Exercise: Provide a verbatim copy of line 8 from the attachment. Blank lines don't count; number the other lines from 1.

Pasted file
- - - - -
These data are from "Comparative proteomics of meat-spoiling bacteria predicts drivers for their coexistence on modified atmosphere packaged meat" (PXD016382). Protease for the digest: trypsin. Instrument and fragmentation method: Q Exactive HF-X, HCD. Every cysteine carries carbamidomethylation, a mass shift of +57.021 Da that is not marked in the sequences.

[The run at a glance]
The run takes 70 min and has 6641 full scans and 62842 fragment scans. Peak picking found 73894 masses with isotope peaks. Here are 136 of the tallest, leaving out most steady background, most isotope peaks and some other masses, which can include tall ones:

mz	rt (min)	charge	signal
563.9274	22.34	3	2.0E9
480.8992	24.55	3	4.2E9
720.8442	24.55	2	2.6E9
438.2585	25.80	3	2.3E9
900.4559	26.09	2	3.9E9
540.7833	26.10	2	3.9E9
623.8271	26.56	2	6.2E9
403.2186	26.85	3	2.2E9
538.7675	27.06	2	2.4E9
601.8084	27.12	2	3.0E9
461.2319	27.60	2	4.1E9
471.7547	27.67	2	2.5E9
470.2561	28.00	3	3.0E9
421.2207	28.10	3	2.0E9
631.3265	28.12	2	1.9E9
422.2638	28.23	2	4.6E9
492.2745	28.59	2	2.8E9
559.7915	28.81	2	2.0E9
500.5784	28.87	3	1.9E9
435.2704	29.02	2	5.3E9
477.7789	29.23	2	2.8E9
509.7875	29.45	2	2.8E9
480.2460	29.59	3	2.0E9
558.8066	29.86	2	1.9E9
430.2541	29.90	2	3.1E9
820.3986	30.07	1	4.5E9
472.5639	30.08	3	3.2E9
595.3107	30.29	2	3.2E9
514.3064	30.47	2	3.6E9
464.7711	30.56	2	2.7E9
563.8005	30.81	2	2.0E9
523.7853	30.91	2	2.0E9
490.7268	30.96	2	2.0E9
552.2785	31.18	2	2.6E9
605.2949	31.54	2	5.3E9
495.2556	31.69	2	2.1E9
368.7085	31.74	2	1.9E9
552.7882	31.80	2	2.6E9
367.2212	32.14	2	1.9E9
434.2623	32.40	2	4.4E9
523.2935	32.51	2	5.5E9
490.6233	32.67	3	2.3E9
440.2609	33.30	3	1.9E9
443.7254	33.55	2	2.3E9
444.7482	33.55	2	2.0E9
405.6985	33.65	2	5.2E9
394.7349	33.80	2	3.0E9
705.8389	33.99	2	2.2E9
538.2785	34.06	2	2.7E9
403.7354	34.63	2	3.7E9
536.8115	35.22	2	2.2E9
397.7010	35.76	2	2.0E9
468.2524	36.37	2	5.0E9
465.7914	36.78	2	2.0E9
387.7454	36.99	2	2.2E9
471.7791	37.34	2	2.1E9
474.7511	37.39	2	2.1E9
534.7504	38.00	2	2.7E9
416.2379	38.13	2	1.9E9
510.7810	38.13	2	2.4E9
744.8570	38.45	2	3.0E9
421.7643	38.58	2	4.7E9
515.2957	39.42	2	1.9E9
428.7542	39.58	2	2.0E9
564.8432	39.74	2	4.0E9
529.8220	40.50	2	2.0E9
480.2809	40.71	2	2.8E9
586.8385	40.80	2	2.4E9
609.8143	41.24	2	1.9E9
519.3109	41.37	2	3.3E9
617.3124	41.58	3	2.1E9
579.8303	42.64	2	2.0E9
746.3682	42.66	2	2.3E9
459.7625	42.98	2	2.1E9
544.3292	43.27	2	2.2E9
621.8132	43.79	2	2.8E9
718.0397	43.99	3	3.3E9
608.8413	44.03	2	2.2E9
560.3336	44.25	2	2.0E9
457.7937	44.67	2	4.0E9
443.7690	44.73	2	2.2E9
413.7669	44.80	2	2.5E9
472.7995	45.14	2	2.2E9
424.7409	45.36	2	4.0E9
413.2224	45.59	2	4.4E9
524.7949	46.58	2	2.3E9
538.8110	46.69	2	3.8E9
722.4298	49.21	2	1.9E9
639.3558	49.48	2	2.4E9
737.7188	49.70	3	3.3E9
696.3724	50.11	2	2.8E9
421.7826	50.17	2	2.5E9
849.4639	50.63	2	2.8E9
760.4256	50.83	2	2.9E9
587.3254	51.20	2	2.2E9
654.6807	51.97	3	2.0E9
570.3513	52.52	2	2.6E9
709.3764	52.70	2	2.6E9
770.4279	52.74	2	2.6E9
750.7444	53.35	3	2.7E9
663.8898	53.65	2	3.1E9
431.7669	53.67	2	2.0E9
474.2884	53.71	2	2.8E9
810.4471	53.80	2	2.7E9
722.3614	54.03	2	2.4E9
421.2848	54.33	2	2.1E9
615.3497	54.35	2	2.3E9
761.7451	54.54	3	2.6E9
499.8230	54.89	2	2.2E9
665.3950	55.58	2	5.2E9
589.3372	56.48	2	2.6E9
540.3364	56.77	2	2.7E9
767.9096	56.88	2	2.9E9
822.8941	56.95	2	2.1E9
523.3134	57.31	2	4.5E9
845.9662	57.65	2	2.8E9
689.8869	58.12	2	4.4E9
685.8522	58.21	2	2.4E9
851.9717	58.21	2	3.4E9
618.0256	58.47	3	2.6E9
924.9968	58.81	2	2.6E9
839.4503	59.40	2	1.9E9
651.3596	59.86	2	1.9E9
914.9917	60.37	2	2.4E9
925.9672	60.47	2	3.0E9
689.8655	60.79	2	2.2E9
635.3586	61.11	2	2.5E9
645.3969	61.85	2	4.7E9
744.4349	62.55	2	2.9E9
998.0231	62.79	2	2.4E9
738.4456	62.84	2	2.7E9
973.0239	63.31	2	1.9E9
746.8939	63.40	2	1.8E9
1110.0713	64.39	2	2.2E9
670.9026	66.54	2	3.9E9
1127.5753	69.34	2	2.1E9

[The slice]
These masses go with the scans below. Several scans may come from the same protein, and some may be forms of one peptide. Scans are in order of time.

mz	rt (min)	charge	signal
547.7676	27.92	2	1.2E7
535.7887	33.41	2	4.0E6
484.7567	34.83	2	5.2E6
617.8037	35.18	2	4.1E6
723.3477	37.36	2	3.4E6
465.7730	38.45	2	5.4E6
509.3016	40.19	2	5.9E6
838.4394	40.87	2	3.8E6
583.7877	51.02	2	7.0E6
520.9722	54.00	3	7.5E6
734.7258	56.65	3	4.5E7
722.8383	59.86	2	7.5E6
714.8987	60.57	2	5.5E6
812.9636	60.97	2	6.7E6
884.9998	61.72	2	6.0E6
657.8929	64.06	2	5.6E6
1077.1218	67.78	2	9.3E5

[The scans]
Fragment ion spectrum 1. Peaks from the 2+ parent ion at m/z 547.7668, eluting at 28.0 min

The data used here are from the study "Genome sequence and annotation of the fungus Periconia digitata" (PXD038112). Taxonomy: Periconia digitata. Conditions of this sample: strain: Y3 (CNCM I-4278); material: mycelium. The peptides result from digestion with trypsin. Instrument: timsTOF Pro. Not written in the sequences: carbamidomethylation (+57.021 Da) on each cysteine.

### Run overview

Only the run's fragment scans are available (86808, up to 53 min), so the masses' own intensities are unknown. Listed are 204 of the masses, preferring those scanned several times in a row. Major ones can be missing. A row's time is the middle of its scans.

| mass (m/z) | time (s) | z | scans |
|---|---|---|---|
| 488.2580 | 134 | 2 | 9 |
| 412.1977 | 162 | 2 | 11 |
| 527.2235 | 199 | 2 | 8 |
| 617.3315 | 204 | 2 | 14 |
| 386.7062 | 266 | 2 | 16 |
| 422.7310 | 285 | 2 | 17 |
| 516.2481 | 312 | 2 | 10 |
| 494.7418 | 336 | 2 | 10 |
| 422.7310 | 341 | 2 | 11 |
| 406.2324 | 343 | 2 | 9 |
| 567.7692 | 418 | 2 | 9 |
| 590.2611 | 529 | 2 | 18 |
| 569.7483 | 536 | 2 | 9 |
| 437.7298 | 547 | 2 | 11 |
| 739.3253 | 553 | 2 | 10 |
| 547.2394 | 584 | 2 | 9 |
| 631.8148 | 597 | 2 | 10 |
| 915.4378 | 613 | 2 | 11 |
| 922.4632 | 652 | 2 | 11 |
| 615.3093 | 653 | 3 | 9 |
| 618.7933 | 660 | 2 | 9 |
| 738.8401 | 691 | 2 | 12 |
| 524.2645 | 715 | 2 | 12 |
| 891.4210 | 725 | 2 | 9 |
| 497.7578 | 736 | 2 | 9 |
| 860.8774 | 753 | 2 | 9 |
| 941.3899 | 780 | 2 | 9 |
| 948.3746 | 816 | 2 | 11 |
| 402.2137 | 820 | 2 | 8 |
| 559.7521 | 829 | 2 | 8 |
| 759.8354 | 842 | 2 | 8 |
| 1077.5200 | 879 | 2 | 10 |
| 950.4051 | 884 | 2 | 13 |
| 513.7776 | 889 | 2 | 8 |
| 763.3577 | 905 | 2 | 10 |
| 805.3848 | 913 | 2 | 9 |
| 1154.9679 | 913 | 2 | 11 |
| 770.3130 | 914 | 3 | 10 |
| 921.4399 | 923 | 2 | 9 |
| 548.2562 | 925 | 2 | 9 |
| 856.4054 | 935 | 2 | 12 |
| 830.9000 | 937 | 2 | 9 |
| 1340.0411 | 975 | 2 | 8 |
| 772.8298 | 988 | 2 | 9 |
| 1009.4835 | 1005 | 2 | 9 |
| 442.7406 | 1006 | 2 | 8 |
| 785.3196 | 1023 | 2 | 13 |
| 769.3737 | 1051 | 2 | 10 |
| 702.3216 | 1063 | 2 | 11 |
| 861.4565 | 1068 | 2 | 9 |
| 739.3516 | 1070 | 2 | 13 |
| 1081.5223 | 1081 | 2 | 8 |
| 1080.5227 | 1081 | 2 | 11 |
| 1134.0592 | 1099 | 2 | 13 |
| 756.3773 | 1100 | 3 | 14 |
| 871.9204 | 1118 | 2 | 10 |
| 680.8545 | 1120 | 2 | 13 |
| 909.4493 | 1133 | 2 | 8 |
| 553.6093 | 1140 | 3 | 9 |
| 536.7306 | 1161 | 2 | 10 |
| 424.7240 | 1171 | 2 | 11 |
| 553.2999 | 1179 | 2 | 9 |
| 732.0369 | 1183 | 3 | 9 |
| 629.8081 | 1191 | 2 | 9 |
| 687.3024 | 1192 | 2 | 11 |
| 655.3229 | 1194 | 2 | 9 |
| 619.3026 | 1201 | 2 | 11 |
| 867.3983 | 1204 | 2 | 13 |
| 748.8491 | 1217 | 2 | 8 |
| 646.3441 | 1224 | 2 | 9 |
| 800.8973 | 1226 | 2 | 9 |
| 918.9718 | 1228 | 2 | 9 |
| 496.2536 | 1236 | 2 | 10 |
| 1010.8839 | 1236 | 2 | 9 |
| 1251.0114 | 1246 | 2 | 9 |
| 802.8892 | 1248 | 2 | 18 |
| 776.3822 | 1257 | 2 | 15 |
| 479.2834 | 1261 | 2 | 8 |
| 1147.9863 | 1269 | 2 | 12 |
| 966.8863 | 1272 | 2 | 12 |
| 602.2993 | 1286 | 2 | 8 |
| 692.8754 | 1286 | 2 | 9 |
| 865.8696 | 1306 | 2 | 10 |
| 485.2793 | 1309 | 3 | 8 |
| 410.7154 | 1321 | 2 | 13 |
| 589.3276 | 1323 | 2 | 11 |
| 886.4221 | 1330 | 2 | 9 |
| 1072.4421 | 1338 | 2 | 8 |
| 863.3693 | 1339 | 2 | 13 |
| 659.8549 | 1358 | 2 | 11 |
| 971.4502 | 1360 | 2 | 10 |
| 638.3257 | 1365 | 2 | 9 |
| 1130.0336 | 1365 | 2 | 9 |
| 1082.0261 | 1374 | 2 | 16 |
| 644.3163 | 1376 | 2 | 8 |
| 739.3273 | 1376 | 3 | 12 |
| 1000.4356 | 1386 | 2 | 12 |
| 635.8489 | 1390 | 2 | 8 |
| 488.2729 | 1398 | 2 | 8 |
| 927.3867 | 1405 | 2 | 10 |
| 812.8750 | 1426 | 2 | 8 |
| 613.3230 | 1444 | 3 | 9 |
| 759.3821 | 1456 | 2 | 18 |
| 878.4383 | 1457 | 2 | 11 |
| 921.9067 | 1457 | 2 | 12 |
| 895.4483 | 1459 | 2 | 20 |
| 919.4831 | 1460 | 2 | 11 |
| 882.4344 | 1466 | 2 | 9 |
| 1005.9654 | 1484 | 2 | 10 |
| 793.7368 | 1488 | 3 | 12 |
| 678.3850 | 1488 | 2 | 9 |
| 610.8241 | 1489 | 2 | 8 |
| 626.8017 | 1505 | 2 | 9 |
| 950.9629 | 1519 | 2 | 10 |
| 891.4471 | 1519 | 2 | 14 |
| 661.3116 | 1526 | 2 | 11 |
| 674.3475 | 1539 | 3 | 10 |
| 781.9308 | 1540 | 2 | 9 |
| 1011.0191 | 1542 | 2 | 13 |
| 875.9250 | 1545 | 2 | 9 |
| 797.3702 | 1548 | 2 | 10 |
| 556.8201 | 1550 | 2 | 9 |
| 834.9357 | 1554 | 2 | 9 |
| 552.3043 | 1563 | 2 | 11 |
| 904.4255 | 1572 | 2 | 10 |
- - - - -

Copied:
438.2585	25.80	3	2.3E9